Ridley emphasised that Earth Hour is symbolic. ‘Earth Hour is absolutely symbolic. Symbolism is an important stage of dealing with a major problem, so I don't think we are ashamed to say that in any way", he said.

Tony Lowes of Friends of the Irish Environment, who last year introduced Earth Hour to Ireland and who coordinated the event again this year, said that the response had been unprecedented - but that ‘nothing had changed. After the euphoria of last night, its really hard today to face again into the huge job we have to make our politicians and business leaders take the extreme actions that are needed more urgently every day.'


WWF EARTH HOUR Website:
http://www.earthhour.org/

FIE Irish EARTH HOUR website:
http://friendsoftheirishenvironment.org/?id=26

Contacts:
Ireland: Tony Lowes, 353 (0) 27 73131 / 44 (0)87 2176316 E:This email address is being protected from spambots. You need JavaScript enabled to view it.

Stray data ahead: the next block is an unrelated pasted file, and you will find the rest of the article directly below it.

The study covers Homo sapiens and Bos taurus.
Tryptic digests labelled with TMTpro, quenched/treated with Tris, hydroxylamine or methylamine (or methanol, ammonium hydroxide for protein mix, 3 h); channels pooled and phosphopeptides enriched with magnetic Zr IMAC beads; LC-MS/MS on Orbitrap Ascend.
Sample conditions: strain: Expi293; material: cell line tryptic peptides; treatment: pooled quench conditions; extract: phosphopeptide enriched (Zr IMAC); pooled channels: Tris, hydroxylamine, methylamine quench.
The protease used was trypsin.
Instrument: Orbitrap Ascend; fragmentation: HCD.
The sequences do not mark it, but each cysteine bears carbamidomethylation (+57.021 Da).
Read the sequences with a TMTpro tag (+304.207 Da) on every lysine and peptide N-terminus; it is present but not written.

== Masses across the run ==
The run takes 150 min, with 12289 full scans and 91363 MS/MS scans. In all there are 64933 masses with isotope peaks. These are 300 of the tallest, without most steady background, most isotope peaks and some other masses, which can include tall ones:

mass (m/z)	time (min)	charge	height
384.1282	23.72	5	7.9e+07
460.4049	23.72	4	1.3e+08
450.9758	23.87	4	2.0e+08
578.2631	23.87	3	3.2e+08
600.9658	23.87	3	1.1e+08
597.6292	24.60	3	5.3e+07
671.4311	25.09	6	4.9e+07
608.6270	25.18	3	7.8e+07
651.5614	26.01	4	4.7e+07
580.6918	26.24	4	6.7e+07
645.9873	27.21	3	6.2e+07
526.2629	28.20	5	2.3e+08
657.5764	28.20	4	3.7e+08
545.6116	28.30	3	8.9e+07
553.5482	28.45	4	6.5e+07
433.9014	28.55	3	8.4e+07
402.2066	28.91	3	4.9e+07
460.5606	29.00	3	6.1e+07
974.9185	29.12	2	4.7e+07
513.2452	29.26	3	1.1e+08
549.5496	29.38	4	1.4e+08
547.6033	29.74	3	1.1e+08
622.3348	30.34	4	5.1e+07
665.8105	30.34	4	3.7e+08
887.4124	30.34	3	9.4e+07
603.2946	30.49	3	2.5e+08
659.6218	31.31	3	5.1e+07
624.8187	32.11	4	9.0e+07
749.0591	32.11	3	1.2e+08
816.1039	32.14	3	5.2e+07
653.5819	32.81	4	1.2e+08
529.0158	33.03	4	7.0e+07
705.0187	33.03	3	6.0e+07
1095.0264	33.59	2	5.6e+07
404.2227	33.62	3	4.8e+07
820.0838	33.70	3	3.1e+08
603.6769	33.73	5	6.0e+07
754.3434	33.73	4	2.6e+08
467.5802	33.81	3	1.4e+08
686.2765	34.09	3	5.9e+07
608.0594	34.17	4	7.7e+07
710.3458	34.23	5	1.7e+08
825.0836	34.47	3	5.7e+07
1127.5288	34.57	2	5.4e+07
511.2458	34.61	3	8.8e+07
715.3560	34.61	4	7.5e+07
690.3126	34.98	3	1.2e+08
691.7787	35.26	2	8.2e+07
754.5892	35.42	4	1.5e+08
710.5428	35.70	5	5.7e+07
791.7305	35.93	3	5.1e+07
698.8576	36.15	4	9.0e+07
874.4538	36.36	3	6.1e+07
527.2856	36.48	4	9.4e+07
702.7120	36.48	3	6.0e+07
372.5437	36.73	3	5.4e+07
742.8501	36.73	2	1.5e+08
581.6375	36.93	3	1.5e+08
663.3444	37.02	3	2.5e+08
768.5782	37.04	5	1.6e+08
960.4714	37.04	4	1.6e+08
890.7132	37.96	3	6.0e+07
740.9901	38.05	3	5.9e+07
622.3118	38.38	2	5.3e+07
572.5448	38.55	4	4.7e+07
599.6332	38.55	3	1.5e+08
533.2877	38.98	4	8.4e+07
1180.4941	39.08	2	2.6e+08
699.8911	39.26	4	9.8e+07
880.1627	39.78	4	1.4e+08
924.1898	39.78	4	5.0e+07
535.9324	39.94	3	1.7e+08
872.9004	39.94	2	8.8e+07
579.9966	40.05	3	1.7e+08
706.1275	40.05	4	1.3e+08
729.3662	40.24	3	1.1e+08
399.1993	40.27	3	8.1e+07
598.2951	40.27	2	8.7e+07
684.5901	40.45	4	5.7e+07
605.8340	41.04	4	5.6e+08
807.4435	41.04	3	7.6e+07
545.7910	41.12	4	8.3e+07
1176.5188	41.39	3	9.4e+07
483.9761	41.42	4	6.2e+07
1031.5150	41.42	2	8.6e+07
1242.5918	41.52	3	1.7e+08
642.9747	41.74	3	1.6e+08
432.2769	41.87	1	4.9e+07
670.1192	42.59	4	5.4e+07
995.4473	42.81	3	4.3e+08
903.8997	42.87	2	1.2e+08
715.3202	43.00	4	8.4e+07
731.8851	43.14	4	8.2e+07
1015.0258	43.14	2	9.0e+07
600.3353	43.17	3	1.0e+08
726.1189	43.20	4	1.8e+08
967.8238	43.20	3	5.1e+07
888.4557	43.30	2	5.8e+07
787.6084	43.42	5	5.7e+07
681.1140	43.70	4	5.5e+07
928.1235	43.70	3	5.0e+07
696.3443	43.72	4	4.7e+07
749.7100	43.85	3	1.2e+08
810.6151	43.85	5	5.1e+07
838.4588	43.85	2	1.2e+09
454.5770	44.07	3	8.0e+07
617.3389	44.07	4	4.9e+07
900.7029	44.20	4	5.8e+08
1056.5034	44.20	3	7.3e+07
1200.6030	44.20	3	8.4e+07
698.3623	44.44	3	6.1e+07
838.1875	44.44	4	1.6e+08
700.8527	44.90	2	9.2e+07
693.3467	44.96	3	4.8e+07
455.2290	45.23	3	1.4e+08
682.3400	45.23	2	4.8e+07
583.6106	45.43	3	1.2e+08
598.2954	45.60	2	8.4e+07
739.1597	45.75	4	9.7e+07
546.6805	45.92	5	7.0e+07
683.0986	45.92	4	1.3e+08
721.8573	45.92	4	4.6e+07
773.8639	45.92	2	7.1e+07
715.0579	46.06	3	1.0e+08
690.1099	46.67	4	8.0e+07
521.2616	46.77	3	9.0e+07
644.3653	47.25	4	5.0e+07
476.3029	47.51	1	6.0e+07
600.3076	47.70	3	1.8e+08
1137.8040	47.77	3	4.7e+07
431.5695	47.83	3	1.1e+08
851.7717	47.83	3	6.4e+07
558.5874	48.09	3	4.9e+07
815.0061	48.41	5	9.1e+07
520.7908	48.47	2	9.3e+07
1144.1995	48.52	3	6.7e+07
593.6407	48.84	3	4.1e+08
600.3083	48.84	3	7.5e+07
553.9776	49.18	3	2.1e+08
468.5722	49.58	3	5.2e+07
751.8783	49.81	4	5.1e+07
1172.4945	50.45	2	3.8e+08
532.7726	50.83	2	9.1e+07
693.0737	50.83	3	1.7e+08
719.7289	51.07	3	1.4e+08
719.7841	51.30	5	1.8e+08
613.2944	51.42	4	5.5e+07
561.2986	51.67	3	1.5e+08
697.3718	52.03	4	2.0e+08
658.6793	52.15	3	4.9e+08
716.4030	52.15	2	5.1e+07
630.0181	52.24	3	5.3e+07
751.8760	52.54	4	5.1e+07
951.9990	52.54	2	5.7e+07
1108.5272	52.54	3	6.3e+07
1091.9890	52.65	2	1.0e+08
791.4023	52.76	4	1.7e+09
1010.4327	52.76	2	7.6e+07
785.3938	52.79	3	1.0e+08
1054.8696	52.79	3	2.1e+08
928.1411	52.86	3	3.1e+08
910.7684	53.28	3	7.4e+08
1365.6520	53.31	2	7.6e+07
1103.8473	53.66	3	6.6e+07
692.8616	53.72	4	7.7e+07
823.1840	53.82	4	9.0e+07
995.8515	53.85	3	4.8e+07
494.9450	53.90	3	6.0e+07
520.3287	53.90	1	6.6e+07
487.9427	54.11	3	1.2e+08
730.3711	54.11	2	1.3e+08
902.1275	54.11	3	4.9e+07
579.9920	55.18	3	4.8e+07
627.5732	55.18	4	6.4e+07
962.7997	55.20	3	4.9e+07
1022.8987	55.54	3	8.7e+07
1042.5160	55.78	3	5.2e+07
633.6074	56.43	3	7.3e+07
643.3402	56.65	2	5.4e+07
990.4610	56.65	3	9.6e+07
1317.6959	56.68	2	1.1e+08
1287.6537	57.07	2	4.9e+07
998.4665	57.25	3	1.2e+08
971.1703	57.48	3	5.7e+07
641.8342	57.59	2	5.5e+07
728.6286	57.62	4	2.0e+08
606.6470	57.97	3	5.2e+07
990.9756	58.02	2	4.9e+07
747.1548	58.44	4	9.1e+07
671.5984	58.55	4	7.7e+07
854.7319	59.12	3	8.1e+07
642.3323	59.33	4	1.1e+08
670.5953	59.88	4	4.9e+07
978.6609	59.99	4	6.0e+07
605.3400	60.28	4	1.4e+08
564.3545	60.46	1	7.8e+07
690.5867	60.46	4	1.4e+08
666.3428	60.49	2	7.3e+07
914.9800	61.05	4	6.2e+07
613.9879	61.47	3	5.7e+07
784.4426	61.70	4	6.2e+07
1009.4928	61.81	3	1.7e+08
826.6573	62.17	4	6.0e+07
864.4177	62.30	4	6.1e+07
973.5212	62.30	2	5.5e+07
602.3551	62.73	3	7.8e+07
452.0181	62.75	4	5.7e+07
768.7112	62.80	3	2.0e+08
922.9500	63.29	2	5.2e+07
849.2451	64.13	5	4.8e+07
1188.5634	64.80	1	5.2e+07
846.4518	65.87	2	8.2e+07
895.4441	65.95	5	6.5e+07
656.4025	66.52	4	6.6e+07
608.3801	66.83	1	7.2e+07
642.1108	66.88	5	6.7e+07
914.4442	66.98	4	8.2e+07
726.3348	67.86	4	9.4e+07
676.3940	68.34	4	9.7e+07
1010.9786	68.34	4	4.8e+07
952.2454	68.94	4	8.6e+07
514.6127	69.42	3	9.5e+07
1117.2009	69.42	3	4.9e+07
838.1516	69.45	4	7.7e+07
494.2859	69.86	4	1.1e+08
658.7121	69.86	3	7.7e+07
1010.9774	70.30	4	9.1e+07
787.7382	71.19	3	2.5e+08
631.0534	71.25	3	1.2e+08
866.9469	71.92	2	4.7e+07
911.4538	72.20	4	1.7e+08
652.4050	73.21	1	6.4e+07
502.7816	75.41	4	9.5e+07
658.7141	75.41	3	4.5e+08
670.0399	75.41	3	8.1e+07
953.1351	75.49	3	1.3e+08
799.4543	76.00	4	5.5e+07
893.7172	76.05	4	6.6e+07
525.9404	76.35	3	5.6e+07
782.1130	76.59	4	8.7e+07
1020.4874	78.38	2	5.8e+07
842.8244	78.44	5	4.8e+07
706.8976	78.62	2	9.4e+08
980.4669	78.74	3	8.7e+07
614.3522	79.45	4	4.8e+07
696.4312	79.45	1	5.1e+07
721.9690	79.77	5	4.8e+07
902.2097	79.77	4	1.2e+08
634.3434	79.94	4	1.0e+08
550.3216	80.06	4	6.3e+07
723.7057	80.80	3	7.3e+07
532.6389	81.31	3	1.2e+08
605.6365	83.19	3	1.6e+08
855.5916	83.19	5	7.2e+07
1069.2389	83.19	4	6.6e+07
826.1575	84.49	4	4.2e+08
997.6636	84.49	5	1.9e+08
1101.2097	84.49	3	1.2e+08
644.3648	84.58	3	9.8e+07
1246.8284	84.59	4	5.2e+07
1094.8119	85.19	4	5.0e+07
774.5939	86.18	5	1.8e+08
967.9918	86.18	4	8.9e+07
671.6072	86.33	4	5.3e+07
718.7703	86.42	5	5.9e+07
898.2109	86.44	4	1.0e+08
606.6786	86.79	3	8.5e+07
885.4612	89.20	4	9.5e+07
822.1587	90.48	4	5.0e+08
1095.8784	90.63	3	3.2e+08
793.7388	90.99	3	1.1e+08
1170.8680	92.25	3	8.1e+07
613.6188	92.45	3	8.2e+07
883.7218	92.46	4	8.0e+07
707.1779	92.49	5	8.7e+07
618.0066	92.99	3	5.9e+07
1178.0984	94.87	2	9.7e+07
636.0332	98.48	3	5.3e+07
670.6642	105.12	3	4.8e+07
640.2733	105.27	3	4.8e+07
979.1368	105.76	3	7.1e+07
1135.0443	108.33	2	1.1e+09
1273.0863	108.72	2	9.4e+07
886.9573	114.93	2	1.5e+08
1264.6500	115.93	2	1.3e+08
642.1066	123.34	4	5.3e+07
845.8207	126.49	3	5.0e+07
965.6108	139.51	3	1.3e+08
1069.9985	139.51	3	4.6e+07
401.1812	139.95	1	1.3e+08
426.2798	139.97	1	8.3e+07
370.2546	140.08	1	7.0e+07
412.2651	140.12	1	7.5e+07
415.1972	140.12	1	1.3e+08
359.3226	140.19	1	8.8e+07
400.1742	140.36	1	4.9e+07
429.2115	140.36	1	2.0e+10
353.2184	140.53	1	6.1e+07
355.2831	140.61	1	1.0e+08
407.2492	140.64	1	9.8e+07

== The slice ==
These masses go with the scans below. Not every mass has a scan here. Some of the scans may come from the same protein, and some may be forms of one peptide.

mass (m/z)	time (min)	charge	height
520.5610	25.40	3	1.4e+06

International: Billy Gentle, Earth Hour Global T: +61 2 8202 1243 / M: +61 (0) 410 161 789
E: This email address is being protected from spambots. You need JavaScript enabled to view it.

Andrew Sedger, Earth Hour Global, T: +61 2 8202 1224 / M: +61 (0) 438 387 792
E: This email address is being protected from spambots. You need JavaScript enabled to view it.

WWF is one of the world's largest and most respected independent conservation organizations, with almost five million supporters and a global network active in more than 100 countries. WWF's mission is to stop the degradation of the earth's natural environment and to build a future in which humans live in harmony with nature, by conserving the world's biological diversity, ensuring that the use of renewable natural resources is sustainable, and promoting the reduction of pollution and wasteful consumption.

Friends of the Irish Environment is one of the smallest environmental non-governmental organisation in Ireland. A network of environmentalists with a particular interest in European environmental law and Ireland's international obligations, FIE runs Ireland's longest established campaigning website and provides a widely read free environmental news service.